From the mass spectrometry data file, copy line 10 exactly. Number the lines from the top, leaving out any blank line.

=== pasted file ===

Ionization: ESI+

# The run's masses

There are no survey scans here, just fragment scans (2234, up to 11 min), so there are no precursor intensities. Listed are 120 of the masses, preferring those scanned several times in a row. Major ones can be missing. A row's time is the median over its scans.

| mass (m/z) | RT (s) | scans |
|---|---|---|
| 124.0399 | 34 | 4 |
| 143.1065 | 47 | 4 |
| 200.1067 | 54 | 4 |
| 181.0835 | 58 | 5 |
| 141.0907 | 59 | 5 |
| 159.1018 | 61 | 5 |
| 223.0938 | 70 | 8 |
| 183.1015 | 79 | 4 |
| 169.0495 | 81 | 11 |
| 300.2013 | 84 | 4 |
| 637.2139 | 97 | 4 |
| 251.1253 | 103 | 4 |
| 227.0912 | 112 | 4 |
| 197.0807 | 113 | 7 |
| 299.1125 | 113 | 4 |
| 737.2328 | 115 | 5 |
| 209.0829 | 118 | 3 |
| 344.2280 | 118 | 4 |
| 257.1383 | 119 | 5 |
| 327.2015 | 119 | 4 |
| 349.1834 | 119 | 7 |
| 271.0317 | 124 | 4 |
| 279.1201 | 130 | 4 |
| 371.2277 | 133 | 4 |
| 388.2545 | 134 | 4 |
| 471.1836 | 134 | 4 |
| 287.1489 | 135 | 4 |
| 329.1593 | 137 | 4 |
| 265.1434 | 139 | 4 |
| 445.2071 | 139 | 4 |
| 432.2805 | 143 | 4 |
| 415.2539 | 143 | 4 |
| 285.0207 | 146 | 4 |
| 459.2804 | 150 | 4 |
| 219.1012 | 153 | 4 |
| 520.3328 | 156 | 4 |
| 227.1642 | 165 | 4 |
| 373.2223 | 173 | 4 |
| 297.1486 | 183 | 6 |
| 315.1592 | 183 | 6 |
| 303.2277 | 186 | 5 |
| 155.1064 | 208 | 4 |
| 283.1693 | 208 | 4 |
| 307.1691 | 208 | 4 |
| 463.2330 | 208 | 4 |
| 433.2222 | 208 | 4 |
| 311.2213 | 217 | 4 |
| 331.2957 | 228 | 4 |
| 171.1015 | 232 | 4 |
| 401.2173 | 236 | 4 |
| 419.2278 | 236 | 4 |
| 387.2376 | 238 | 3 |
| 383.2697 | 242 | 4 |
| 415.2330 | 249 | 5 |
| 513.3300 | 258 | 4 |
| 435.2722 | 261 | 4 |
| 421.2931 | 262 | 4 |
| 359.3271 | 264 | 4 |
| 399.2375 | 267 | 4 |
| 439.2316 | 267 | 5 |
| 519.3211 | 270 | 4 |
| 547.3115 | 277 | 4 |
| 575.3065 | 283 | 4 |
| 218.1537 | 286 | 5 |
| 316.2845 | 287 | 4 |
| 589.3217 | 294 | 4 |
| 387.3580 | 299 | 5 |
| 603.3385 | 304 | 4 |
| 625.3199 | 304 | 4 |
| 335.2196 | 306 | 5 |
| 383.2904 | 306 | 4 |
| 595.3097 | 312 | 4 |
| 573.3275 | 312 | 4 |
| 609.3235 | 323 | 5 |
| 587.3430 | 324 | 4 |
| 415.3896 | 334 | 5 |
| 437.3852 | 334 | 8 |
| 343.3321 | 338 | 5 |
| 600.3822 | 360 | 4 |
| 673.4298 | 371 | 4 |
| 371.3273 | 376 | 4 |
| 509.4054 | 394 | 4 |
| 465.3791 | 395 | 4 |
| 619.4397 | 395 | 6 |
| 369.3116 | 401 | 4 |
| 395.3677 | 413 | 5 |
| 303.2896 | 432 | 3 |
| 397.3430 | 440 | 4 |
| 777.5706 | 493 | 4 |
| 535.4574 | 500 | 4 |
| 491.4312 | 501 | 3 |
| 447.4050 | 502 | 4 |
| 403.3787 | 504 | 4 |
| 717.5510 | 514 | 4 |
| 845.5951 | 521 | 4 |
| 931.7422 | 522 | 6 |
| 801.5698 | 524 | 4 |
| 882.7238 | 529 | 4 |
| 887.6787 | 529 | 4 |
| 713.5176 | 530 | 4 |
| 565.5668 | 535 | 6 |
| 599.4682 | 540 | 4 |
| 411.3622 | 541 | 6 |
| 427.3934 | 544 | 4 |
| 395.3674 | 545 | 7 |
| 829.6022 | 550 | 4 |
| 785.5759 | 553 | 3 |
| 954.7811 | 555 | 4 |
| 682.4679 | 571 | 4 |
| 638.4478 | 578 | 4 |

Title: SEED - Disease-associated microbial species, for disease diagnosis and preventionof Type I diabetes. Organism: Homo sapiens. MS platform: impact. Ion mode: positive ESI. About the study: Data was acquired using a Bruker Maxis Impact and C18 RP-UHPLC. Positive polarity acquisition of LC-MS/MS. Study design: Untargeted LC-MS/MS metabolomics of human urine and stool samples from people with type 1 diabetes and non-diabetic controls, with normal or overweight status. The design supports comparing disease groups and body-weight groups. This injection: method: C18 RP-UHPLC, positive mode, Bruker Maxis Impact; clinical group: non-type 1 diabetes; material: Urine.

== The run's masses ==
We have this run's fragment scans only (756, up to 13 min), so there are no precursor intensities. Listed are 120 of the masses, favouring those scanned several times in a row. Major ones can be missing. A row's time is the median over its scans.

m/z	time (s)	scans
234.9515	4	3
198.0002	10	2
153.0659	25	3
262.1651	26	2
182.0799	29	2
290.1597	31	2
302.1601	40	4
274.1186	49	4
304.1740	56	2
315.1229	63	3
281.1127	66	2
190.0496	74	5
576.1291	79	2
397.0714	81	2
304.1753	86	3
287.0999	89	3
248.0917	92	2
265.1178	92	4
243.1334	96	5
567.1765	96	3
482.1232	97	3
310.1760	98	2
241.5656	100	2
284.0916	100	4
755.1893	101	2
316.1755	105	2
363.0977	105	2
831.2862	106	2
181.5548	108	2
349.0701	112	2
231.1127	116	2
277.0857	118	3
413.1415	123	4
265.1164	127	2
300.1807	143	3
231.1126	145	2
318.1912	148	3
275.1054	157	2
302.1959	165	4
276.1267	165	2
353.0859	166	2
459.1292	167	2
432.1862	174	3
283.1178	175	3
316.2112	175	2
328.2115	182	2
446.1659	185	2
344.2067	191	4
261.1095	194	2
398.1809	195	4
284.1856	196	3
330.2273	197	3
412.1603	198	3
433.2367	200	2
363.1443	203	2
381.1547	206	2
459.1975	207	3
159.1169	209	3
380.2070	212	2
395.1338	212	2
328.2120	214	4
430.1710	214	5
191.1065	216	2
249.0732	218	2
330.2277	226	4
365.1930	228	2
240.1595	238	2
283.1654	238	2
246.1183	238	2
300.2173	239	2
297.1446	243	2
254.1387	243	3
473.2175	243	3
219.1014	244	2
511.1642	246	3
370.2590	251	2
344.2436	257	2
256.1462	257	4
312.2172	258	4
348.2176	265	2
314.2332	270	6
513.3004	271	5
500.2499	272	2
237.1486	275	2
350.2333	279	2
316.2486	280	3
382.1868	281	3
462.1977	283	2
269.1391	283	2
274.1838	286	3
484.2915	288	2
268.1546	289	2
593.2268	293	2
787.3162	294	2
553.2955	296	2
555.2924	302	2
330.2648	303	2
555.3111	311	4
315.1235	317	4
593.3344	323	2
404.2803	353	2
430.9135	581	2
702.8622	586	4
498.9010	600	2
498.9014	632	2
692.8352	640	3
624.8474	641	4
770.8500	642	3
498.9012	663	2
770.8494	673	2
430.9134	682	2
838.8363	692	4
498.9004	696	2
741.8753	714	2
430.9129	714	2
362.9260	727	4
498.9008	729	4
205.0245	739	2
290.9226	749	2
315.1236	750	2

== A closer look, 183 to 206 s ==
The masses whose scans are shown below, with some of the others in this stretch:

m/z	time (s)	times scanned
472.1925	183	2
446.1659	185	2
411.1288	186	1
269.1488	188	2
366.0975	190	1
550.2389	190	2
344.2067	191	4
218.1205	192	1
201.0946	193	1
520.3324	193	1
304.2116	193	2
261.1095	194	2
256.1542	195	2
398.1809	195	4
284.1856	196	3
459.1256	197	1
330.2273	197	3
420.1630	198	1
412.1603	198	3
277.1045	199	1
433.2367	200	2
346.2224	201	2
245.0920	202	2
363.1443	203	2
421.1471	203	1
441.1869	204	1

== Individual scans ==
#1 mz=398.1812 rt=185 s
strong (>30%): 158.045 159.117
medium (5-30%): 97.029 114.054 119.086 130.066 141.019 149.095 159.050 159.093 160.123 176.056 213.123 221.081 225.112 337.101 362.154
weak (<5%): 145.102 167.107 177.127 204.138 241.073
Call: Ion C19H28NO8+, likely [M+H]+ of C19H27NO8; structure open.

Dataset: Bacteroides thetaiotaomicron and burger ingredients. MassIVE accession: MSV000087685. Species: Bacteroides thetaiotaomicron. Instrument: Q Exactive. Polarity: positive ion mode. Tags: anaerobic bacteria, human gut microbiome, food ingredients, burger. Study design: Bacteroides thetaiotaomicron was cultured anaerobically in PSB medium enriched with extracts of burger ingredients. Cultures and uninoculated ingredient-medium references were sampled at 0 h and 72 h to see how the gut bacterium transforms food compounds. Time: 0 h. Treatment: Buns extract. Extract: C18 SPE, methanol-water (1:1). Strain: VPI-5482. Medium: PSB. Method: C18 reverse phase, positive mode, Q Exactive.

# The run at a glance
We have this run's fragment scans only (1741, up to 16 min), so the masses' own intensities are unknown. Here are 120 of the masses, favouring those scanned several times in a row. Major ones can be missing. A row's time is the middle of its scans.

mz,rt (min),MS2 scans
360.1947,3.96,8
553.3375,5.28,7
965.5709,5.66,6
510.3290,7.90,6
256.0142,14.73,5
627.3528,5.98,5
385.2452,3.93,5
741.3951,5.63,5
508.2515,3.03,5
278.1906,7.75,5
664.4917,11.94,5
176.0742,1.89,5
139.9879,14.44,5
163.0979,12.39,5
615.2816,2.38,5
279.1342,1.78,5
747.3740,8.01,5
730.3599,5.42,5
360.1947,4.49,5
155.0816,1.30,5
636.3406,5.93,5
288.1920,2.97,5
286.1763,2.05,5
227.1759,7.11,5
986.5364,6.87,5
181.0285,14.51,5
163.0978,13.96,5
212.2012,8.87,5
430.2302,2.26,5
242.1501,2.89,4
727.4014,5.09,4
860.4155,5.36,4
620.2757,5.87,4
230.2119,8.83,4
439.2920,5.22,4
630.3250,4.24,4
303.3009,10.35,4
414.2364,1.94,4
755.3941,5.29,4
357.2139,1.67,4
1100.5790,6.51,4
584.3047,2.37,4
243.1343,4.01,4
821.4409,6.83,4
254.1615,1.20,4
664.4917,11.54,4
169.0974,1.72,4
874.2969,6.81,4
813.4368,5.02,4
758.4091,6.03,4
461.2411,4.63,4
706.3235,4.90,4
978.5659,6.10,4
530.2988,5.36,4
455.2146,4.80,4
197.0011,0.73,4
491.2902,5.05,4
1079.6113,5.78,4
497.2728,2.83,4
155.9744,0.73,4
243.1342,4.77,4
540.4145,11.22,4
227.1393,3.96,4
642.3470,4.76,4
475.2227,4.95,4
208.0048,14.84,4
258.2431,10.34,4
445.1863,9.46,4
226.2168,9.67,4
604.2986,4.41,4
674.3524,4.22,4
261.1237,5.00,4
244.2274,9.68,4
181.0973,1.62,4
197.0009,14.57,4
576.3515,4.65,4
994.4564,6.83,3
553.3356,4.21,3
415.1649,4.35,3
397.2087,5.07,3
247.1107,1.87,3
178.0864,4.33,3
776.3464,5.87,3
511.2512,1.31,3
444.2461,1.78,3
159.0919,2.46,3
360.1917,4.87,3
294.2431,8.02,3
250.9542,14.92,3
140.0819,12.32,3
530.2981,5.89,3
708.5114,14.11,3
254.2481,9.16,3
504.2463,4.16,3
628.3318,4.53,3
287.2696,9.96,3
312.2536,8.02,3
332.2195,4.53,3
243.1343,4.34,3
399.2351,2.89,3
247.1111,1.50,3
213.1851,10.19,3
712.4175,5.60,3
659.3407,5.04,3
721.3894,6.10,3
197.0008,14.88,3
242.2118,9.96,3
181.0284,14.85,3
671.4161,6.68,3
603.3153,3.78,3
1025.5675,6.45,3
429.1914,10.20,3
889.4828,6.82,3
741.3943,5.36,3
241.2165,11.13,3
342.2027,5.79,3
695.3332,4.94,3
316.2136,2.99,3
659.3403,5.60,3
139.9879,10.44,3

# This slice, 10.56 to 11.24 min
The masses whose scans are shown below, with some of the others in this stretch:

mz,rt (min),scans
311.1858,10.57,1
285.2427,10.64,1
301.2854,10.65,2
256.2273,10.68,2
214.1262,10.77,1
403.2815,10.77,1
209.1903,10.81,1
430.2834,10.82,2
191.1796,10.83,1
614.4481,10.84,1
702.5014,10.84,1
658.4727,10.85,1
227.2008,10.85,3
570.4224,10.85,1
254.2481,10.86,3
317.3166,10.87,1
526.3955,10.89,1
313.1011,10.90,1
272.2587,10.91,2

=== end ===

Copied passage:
| 141.0907 | 59 | 5 |